US President Joe Biden has called on private companies and organisations in the US to "lock their digital doors", claiming that intelligence suggests Russia is planning a cyber-attack on the US.
The UK's cyber-authorities are also supporting the White House's calls for "increased cyber-security precautions", though neither has given any evidence that Russia is planning a cyber-attack.
Russia has previously stated that such accusations are "Russophobic".
However, Russia is a cyber-superpower with a serious arsenal of cyber-tools, and hackers capable of disruptive and potentially destructive cyber-attacks.
Ukraine has remained relatively untroubled by Russian cyber-offensives but experts now fear that Russia may go on a cyber-offensive against Ukraine's allies.
"Biden's warnings seem plausible, particularly as the West introduced more sanctions, hacktivists continue to join the fray, and the kinetic aspects of the invasion seemingly don't go to plan," says Jen Ellis, from cyber-security firm Rapid7.
Here are the hacks that experts most fear.
BlackEnergy - targeted critical infrastructure attack
Ukraine is often described as the hacking playground of Russia, which has carried out attacks there seemingly to test techniques and tools.
In 2015 Ukraine's electricity grid was disrupted by a cyber-attack called BlackEnergy, which caused a short-term blackout for 80,000 customers of a utility company in western Ukraine.
Nearly exactly a year later another cyber-attack known as Industroyer took out power for about one-fifth of Kyiv, the Ukrainian capital, for about an hour.
The US and EU named and blamed Russian military hackers for the attacks.
"Russia could absolutely try to execute an attack like this against the West as an illustration of capabilities and to make a statement," says Ukrainian cyber-security responder Marina Krotofil, who helped investigate the power cut hacks.
"However, no cyber-attack against a power grid has resulted in an extended interruption of power supply. Executing cyber-attacks on complex engineering systems in a reliable way is extremely difficult and achieving a prolonged damaging effect is sometimes impossible due to in-built protections."
Experts like Ms Krotofil also hypothesise that this could backfire on Russia too, as the West is most likely to have a decent foothold in Russian networks too.
NotPetya - uncontrollable destruction
NotPetya is thought to be the most costly cyber-attack in history and has been blamed on a group of Russian military hackers by the US, UK and EU authorities.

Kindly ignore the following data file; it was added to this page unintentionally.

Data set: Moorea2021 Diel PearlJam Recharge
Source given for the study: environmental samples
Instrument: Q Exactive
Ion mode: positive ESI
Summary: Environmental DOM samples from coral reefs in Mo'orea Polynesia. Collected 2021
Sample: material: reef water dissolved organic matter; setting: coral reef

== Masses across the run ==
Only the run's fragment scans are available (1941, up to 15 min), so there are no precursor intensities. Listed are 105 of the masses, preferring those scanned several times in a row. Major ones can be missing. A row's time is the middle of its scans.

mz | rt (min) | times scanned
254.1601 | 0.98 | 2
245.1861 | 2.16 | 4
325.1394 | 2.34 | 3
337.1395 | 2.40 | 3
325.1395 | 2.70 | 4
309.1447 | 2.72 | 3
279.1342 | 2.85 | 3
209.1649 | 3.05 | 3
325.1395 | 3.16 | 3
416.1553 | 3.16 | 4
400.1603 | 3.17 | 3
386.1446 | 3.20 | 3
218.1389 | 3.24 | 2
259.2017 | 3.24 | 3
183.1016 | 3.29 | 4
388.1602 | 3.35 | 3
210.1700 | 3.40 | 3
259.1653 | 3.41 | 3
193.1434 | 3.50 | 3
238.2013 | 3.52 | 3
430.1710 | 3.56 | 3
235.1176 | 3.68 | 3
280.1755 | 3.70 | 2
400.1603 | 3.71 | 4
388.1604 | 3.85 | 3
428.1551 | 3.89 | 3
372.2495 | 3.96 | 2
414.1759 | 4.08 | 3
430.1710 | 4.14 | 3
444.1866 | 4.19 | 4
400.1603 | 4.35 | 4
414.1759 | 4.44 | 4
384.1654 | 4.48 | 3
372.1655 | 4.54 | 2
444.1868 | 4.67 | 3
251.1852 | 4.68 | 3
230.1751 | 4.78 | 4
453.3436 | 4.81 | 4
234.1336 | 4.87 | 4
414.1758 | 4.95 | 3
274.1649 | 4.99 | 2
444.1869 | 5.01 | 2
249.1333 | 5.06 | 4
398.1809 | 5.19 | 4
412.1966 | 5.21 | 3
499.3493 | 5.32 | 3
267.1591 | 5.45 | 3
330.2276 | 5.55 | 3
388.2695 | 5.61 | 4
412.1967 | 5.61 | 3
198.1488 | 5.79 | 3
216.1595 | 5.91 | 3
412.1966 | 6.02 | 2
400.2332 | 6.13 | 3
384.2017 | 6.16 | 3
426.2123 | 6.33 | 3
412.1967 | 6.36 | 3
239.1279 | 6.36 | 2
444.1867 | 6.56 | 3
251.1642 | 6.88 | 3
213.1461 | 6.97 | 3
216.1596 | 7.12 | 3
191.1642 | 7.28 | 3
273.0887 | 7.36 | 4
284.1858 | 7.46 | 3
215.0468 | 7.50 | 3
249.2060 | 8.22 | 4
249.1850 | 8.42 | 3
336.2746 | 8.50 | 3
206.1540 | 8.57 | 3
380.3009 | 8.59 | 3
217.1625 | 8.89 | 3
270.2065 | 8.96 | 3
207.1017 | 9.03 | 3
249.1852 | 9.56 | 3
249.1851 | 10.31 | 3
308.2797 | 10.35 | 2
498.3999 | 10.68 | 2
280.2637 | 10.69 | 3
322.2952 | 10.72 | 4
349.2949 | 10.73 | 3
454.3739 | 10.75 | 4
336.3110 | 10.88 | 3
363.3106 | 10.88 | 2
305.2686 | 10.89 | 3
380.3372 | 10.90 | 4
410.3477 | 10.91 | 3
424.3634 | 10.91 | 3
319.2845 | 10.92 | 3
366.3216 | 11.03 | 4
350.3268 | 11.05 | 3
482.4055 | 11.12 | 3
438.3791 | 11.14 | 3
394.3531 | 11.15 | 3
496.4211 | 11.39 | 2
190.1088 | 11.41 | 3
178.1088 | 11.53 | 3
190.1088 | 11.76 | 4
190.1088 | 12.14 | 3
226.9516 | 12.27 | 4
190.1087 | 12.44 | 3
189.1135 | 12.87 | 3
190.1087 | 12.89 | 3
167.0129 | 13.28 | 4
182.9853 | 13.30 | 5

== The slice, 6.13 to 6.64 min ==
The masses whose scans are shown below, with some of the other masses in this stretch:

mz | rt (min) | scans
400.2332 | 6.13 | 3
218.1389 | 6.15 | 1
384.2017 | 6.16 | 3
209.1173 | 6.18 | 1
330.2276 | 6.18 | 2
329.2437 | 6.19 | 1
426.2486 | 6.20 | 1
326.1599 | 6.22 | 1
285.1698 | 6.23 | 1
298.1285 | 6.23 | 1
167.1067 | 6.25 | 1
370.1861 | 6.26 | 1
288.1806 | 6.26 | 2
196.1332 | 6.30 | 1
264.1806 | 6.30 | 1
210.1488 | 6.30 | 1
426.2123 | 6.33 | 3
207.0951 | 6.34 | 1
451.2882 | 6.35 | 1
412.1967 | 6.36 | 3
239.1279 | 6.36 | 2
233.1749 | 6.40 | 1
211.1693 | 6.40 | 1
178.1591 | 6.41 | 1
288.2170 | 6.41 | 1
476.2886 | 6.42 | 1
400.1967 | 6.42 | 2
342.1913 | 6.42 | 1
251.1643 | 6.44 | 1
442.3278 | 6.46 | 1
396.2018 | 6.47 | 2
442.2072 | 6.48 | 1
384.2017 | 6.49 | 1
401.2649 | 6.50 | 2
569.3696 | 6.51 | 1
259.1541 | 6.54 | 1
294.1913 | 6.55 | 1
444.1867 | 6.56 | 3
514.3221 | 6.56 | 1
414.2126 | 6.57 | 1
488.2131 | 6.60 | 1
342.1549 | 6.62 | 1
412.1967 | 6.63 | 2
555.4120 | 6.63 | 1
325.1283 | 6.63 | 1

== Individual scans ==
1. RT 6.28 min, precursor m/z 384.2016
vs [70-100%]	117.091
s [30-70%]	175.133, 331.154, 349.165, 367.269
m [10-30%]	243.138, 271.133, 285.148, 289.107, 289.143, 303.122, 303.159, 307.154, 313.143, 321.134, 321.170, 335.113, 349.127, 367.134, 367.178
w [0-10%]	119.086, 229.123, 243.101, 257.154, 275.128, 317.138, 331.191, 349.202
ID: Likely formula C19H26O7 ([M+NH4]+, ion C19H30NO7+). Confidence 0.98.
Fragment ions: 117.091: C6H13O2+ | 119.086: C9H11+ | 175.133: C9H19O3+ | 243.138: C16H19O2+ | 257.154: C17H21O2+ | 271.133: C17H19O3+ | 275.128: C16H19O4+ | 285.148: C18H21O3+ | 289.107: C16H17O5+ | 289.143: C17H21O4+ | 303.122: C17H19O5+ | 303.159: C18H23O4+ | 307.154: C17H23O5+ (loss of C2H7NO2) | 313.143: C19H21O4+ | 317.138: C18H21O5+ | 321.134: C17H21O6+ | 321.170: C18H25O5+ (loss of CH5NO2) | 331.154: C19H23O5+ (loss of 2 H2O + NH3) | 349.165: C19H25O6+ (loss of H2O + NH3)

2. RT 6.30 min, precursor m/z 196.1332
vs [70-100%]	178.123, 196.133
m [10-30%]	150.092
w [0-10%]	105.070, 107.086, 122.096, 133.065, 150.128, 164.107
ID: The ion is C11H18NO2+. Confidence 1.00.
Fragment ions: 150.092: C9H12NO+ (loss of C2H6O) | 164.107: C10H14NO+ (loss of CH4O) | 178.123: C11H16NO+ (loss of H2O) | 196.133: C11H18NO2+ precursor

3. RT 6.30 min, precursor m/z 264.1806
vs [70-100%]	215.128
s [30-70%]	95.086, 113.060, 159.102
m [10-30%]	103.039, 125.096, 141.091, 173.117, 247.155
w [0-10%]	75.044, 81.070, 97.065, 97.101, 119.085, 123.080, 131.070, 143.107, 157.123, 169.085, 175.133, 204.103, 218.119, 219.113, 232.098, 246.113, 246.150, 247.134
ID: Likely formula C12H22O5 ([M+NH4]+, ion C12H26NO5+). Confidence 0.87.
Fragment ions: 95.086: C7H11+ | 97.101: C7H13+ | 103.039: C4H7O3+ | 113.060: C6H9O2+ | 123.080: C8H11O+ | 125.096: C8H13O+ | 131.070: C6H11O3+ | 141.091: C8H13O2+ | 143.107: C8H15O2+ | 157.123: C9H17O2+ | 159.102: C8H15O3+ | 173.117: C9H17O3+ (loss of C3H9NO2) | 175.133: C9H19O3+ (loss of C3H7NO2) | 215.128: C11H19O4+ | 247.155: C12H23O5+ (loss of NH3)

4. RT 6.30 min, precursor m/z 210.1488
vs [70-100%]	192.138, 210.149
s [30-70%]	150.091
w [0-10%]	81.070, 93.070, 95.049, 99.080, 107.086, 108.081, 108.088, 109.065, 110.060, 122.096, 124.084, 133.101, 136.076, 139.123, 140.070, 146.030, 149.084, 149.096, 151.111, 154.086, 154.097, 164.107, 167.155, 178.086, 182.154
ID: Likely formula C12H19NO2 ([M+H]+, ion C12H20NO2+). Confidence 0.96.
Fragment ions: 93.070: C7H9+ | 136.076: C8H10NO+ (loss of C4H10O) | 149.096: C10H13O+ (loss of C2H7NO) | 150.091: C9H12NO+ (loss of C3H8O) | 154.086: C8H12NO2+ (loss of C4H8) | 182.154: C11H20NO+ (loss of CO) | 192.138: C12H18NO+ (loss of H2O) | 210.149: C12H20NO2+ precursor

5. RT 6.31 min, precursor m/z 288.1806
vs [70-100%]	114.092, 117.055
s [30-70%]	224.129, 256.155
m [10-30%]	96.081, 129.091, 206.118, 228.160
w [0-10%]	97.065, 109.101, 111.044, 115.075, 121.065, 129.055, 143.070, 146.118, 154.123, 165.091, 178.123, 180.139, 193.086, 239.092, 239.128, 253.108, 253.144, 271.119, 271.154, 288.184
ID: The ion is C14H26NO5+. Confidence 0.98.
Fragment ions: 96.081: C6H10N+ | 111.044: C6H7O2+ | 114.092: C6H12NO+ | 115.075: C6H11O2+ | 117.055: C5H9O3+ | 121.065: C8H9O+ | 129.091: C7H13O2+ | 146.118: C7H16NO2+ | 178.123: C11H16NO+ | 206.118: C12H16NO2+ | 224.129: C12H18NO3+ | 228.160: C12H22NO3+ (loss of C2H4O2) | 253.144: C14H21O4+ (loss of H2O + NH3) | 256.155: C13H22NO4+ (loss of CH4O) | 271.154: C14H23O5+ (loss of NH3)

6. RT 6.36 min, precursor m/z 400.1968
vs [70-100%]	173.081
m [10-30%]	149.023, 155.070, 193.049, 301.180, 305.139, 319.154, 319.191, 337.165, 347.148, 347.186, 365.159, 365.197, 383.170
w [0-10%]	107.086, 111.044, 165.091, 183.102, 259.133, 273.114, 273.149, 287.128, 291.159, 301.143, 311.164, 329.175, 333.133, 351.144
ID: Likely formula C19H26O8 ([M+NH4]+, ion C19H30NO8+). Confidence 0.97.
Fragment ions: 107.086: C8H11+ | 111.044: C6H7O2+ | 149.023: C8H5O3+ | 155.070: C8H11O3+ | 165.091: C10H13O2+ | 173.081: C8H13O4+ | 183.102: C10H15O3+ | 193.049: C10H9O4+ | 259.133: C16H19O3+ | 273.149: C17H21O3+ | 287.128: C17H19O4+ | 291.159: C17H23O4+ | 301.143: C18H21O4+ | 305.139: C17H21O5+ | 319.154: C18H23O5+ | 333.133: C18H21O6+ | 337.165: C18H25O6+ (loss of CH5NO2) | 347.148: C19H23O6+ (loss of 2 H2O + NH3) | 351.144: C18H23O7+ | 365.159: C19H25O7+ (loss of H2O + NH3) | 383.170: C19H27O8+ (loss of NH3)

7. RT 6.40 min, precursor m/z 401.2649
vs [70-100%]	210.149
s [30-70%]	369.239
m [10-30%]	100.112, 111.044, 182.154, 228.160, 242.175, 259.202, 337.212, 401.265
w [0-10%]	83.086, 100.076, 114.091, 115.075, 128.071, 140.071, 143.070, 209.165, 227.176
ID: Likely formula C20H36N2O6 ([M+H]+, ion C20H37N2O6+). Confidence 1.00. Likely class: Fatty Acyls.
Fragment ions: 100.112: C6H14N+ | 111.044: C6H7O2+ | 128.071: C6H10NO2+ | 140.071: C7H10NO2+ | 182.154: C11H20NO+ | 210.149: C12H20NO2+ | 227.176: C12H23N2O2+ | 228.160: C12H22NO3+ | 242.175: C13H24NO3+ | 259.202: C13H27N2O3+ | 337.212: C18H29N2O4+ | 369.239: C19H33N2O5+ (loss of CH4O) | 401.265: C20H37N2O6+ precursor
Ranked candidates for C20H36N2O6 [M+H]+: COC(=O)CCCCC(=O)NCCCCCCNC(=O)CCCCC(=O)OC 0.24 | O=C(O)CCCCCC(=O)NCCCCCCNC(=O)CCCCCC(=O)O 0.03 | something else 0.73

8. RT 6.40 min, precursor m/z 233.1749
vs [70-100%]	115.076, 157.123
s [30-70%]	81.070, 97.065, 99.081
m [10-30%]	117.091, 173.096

The destructive software was hidden in an update of popular accounting software used in Ukraine, but spread worldwide destroying the computer systems of thousands of companies and causing approximately $10bn (£7.5bn) of damage.
North Korean hackers are accused of causing huge disruption with a similar attack a month earlier.
The WannaCry "worm" (a kind of virus) scrambled data on approximately 300,000 computers in 150 countries. The UK's National Health Service was forced to cancel large numbers of medical appointments.
"These kinds of attacks would cause the greatest opportunity for mass chaos, economic instability, and even loss of life," says Ms Ellis.
"It might sound far-fetched, but critical infrastructure often depends on connected technologies, just as much as every other part of our modern lives, and we have seen the potential for that with the impact of the WannaCry on UK hospitals."
However, computer scientist Prof Alan Woodward, from the University of Surrey, says such attacks carry risks for Russia too.
"These types of uncontrollable hacks are much more like biological warfare, in that it's very difficult to target specific critical infrastructure in specific places. WannaCry and NotPetya saw victims in Russia too."
Colonial Pipeline - cyber-criminal attacks intensify
In May 2021, a state of emergency was declared in a number of US states after hackers caused a vital oil pipeline to shut down.
Colonial Pipeline carries 45% of the east coast's supply of diesel, petrol and jet fuel and the supply led to panic at the pumps.
This attack wasn't carried out by Russian government hackers, but by the DarkSide ransomware group, which is thought to be based in Russia.
The pipeline company admitted to paying criminals $4.4m in hard-to-trace Bitcoin, in order to get computer systems back up and running.
A few weeks later meat supplies were affected when another ransomware crew called REvil attacked JBS, the world's largest beef processor.
One of the big fears experts have about Russian cyber-capabilities is that the Kremlin may instruct cyber-crime groups to co-ordinate attacks on US targets, to maximise disruption.
"The benefit of instructing cyber-criminals to carry out ransomware attacks is the general chaos they can cause. In large enough numbers they can cause serious economic damage," Prof Woodward says.
"It also comes with the added bonus of plausible deniability as these groups are a step removed from an attack by the Russian state."
How could the US respond?
In the highly unlikely case that a Nato country is on the receiving end of a cyber-attack that causes loss of life or huge irreparable damage, then this could trigger Article 5, the alliance's collective defence clause.
But experts say this would drag Nato into a war it does not want to be a part of, so any response is more likely to be from the US and close allies.
President Biden has already said that "we are prepared to respond" if Russia launches a large attack on the US.
However, the unprecedented cyber-chaos seen in Ukraine in recent weeks from vigilante hackers on either side of the war shows how easily things can escalate. So any action is likely to be extremely carefully considered.